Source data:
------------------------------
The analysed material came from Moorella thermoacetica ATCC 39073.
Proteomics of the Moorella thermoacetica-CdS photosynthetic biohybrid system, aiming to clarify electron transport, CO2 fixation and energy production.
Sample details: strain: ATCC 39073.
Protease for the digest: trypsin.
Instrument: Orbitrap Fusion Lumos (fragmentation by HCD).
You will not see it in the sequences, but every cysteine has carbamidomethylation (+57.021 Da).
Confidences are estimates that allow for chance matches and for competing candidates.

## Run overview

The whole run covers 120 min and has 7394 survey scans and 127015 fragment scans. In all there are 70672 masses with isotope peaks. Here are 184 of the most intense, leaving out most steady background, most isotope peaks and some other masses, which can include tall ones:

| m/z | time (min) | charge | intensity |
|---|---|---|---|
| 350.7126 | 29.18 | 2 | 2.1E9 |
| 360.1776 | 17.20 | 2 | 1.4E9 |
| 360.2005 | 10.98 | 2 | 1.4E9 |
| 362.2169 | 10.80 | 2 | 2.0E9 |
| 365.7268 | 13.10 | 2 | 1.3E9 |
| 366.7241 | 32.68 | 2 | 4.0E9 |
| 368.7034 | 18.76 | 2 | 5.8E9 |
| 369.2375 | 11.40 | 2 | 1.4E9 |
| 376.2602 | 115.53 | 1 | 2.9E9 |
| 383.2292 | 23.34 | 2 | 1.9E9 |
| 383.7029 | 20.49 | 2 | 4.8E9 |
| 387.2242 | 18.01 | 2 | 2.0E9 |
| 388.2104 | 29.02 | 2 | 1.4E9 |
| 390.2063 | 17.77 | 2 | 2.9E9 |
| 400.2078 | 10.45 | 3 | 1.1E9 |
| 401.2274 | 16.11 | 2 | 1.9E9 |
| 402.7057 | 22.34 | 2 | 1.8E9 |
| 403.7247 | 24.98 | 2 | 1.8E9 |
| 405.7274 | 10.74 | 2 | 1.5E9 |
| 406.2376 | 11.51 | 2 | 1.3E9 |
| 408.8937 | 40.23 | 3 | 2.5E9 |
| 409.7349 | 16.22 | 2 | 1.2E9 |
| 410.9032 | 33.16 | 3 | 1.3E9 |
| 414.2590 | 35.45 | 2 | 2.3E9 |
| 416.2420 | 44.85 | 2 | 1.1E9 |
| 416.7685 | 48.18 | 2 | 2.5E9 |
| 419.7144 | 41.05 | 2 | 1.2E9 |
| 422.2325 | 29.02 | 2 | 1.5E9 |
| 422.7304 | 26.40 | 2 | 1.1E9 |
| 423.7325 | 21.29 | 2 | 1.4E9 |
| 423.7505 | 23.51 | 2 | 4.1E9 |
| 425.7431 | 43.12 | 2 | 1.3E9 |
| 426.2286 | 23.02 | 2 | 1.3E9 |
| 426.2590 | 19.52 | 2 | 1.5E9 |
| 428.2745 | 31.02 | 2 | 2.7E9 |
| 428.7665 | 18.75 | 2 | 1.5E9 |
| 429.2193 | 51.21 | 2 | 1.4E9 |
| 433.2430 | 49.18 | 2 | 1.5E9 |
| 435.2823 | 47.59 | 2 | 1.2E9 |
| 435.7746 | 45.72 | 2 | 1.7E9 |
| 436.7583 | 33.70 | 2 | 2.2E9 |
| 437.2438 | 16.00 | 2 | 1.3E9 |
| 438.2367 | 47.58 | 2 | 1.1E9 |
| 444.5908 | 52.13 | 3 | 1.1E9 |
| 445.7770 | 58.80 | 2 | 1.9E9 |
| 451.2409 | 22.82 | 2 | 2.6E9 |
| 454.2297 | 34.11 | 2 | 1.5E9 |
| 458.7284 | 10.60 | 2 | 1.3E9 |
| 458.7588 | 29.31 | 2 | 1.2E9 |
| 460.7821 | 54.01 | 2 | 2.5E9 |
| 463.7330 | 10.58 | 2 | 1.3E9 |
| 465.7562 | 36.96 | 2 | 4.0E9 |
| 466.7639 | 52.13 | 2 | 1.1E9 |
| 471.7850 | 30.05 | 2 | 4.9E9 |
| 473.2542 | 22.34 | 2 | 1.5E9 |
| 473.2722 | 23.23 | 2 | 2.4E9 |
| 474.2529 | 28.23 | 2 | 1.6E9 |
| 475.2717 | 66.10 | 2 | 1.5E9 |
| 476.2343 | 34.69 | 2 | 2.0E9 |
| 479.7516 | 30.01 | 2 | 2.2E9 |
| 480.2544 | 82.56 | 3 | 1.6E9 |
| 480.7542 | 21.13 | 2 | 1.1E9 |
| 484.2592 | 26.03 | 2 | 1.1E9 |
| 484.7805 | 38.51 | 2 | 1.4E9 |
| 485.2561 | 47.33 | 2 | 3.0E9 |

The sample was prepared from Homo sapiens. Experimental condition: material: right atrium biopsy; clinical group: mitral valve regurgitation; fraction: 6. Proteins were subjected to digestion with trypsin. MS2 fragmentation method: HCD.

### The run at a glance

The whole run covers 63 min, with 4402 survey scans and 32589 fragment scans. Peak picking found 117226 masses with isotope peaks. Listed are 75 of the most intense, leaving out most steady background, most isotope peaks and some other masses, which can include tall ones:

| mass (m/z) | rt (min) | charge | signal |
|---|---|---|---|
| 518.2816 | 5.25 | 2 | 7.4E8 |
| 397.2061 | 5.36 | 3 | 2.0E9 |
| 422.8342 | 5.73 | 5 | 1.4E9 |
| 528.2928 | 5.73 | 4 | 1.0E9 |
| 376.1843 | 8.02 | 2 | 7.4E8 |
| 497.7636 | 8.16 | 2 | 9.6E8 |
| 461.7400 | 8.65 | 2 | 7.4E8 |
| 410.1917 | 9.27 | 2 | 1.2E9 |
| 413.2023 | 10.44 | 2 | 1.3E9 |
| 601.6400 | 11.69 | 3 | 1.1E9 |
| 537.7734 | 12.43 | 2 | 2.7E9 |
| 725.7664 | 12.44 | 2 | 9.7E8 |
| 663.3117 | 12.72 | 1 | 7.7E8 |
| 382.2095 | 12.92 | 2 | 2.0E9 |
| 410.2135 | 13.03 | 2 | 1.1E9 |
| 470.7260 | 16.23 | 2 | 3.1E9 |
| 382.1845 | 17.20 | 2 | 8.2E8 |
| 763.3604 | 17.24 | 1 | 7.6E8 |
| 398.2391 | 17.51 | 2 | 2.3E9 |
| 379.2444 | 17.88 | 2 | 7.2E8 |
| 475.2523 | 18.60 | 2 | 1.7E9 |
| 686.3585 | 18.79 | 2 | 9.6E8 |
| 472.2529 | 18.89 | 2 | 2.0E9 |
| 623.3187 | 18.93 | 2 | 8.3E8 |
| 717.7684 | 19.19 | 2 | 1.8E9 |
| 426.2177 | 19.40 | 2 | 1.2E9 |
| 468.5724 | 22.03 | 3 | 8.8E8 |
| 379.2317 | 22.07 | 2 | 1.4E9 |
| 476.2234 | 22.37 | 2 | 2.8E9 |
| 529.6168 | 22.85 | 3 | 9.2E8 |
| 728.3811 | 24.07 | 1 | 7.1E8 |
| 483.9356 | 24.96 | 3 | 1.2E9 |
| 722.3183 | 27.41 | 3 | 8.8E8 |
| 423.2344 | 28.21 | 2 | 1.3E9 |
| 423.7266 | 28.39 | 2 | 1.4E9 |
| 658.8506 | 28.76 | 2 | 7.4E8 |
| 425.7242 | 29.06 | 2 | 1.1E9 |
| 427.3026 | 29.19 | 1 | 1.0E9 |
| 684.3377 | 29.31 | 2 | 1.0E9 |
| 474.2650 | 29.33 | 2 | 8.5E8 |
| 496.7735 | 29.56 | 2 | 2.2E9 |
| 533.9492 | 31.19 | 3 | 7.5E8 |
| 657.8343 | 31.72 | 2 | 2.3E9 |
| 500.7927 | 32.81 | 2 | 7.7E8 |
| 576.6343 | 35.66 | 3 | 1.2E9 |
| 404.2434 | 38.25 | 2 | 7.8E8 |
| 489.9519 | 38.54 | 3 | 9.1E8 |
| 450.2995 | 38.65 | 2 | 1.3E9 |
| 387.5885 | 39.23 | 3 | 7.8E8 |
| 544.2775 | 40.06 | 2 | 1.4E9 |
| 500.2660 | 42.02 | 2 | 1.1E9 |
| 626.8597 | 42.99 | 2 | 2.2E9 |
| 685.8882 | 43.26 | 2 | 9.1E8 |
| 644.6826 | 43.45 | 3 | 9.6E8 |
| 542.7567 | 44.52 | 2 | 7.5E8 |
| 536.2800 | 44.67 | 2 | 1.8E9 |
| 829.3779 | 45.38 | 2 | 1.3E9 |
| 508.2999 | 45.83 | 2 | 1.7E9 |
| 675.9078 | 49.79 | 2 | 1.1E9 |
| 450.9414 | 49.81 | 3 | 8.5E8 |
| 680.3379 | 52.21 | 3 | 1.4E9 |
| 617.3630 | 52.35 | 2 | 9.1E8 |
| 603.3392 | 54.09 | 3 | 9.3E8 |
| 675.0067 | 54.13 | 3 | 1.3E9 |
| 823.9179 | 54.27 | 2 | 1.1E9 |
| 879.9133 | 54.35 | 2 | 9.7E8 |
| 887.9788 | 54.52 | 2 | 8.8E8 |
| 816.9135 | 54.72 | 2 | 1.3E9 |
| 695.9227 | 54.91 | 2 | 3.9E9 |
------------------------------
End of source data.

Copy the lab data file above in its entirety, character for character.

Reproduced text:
The analysed material came from Moorella thermoacetica ATCC 39073.
Proteomics of the Moorella thermoacetica-CdS photosynthetic biohybrid system, aiming to clarify electron transport, CO2 fixation and energy production.
Sample details: strain: ATCC 39073.
Protease for the digest: trypsin.
Instrument: Orbitrap Fusion Lumos (fragmentation by HCD).
You will not see it in the sequences, but every cysteine has carbamidomethylation (+57.021 Da).
Confidences are estimates that allow for chance matches and for competing candidates.

## Run overview

The whole run covers 120 min and has 7394 survey scans and 127015 fragment scans. In all there are 70672 masses with isotope peaks. Here are 184 of the most intense, leaving out most steady background, most isotope peaks and some other masses, which can include tall ones:

| m/z | time (min) | charge | intensity |
|---|---|---|---|
| 350.7126 | 29.18 | 2 | 2.1E9 |
| 360.1776 | 17.20 | 2 | 1.4E9 |
| 360.2005 | 10.98 | 2 | 1.4E9 |
| 362.2169 | 10.80 | 2 | 2.0E9 |
| 365.7268 | 13.10 | 2 | 1.3E9 |
| 366.7241 | 32.68 | 2 | 4.0E9 |
| 368.7034 | 18.76 | 2 | 5.8E9 |
| 369.2375 | 11.40 | 2 | 1.4E9 |
| 376.2602 | 115.53 | 1 | 2.9E9 |
| 383.2292 | 23.34 | 2 | 1.9E9 |
| 383.7029 | 20.49 | 2 | 4.8E9 |
| 387.2242 | 18.01 | 2 | 2.0E9 |
| 388.2104 | 29.02 | 2 | 1.4E9 |
| 390.2063 | 17.77 | 2 | 2.9E9 |
| 400.2078 | 10.45 | 3 | 1.1E9 |
| 401.2274 | 16.11 | 2 | 1.9E9 |
| 402.7057 | 22.34 | 2 | 1.8E9 |
| 403.7247 | 24.98 | 2 | 1.8E9 |
| 405.7274 | 10.74 | 2 | 1.5E9 |
| 406.2376 | 11.51 | 2 | 1.3E9 |
| 408.8937 | 40.23 | 3 | 2.5E9 |
| 409.7349 | 16.22 | 2 | 1.2E9 |
| 410.9032 | 33.16 | 3 | 1.3E9 |
| 414.2590 | 35.45 | 2 | 2.3E9 |
| 416.2420 | 44.85 | 2 | 1.1E9 |
| 416.7685 | 48.18 | 2 | 2.5E9 |
| 419.7144 | 41.05 | 2 | 1.2E9 |
| 422.2325 | 29.02 | 2 | 1.5E9 |
| 422.7304 | 26.40 | 2 | 1.1E9 |
| 423.7325 | 21.29 | 2 | 1.4E9 |
| 423.7505 | 23.51 | 2 | 4.1E9 |
| 425.7431 | 43.12 | 2 | 1.3E9 |
| 426.2286 | 23.02 | 2 | 1.3E9 |
| 426.2590 | 19.52 | 2 | 1.5E9 |
| 428.2745 | 31.02 | 2 | 2.7E9 |
| 428.7665 | 18.75 | 2 | 1.5E9 |
| 429.2193 | 51.21 | 2 | 1.4E9 |
| 433.2430 | 49.18 | 2 | 1.5E9 |
| 435.2823 | 47.59 | 2 | 1.2E9 |
| 435.7746 | 45.72 | 2 | 1.7E9 |
| 436.7583 | 33.70 | 2 | 2.2E9 |
| 437.2438 | 16.00 | 2 | 1.3E9 |
| 438.2367 | 47.58 | 2 | 1.1E9 |
| 444.5908 | 52.13 | 3 | 1.1E9 |
| 445.7770 | 58.80 | 2 | 1.9E9 |
| 451.2409 | 22.82 | 2 | 2.6E9 |
| 454.2297 | 34.11 | 2 | 1.5E9 |
| 458.7284 | 10.60 | 2 | 1.3E9 |
| 458.7588 | 29.31 | 2 | 1.2E9 |
| 460.7821 | 54.01 | 2 | 2.5E9 |
| 463.7330 | 10.58 | 2 | 1.3E9 |
| 465.7562 | 36.96 | 2 | 4.0E9 |
| 466.7639 | 52.13 | 2 | 1.1E9 |
| 471.7850 | 30.05 | 2 | 4.9E9 |
| 473.2542 | 22.34 | 2 | 1.5E9 |
| 473.2722 | 23.23 | 2 | 2.4E9 |
| 474.2529 | 28.23 | 2 | 1.6E9 |
| 475.2717 | 66.10 | 2 | 1.5E9 |
| 476.2343 | 34.69 | 2 | 2.0E9 |
| 479.7516 | 30.01 | 2 | 2.2E9 |
| 480.2544 | 82.56 | 3 | 1.6E9 |
| 480.7542 | 21.13 | 2 | 1.1E9 |
| 484.2592 | 26.03 | 2 | 1.1E9 |
| 484.7805 | 38.51 | 2 | 1.4E9 |
| 485.2561 | 47.33 | 2 | 3.0E9 |

The sample was prepared from Homo sapiens. Experimental condition: material: right atrium biopsy; clinical group: mitral valve regurgitation; fraction: 6. Proteins were subjected to digestion with trypsin. MS2 fragmentation method: HCD.

### The run at a glance

The whole run covers 63 min, with 4402 survey scans and 32589 fragment scans. Peak picking found 117226 masses with isotope peaks. Listed are 75 of the most intense, leaving out most steady background, most isotope peaks and some other masses, which can include tall ones:

| mass (m/z) | rt (min) | charge | signal |
|---|---|---|---|
| 518.2816 | 5.25 | 2 | 7.4E8 |
| 397.2061 | 5.36 | 3 | 2.0E9 |
| 422.8342 | 5.73 | 5 | 1.4E9 |
| 528.2928 | 5.73 | 4 | 1.0E9 |
| 376.1843 | 8.02 | 2 | 7.4E8 |
| 497.7636 | 8.16 | 2 | 9.6E8 |
| 461.7400 | 8.65 | 2 | 7.4E8 |
| 410.1917 | 9.27 | 2 | 1.2E9 |
| 413.2023 | 10.44 | 2 | 1.3E9 |
| 601.6400 | 11.69 | 3 | 1.1E9 |
| 537.7734 | 12.43 | 2 | 2.7E9 |
| 725.7664 | 12.44 | 2 | 9.7E8 |
| 663.3117 | 12.72 | 1 | 7.7E8 |
| 382.2095 | 12.92 | 2 | 2.0E9 |
| 410.2135 | 13.03 | 2 | 1.1E9 |
| 470.7260 | 16.23 | 2 | 3.1E9 |
| 382.1845 | 17.20 | 2 | 8.2E8 |
| 763.3604 | 17.24 | 1 | 7.6E8 |
| 398.2391 | 17.51 | 2 | 2.3E9 |
| 379.2444 | 17.88 | 2 | 7.2E8 |
| 475.2523 | 18.60 | 2 | 1.7E9 |
| 686.3585 | 18.79 | 2 | 9.6E8 |
| 472.2529 | 18.89 | 2 | 2.0E9 |
| 623.3187 | 18.93 | 2 | 8.3E8 |
| 717.7684 | 19.19 | 2 | 1.8E9 |
| 426.2177 | 19.40 | 2 | 1.2E9 |
| 468.5724 | 22.03 | 3 | 8.8E8 |
| 379.2317 | 22.07 | 2 | 1.4E9 |
| 476.2234 | 22.37 | 2 | 2.8E9 |
| 529.6168 | 22.85 | 3 | 9.2E8 |
| 728.3811 | 24.07 | 1 | 7.1E8 |
| 483.9356 | 24.96 | 3 | 1.2E9 |
| 722.3183 | 27.41 | 3 | 8.8E8 |
| 423.2344 | 28.21 | 2 | 1.3E9 |
| 423.7266 | 28.39 | 2 | 1.4E9 |
| 658.8506 | 28.76 | 2 | 7.4E8 |
| 425.7242 | 29.06 | 2 | 1.1E9 |
| 427.3026 | 29.19 | 1 | 1.0E9 |
| 684.3377 | 29.31 | 2 | 1.0E9 |
| 474.2650 | 29.33 | 2 | 8.5E8 |
| 496.7735 | 29.56 | 2 | 2.2E9 |
| 533.9492 | 31.19 | 3 | 7.5E8 |
| 657.8343 | 31.72 | 2 | 2.3E9 |
| 500.7927 | 32.81 | 2 | 7.7E8 |
| 576.6343 | 35.66 | 3 | 1.2E9 |
| 404.2434 | 38.25 | 2 | 7.8E8 |
| 489.9519 | 38.54 | 3 | 9.1E8 |
| 450.2995 | 38.65 | 2 | 1.3E9 |
| 387.5885 | 39.23 | 3 | 7.8E8 |
| 544.2775 | 40.06 | 2 | 1.4E9 |
| 500.2660 | 42.02 | 2 | 1.1E9 |
| 626.8597 | 42.99 | 2 | 2.2E9 |
| 685.8882 | 43.26 | 2 | 9.1E8 |
| 644.6826 | 43.45 | 3 | 9.6E8 |
| 542.7567 | 44.52 | 2 | 7.5E8 |
| 536.2800 | 44.67 | 2 | 1.8E9 |
| 829.3779 | 45.38 | 2 | 1.3E9 |
| 508.2999 | 45.83 | 2 | 1.7E9 |
| 675.9078 | 49.79 | 2 | 1.1E9 |
| 450.9414 | 49.81 | 3 | 8.5E8 |
| 680.3379 | 52.21 | 3 | 1.4E9 |
| 617.3630 | 52.35 | 2 | 9.1E8 |
| 603.3392 | 54.09 | 3 | 9.3E8 |
| 675.0067 | 54.13 | 3 | 1.3E9 |
| 823.9179 | 54.27 | 2 | 1.1E9 |
| 879.9133 | 54.35 | 2 | 9.7E8 |
| 887.9788 | 54.52 | 2 | 8.8E8 |
| 816.9135 | 54.72 | 2 | 1.3E9 |
| 695.9227 | 54.91 | 2 | 3.9E9 |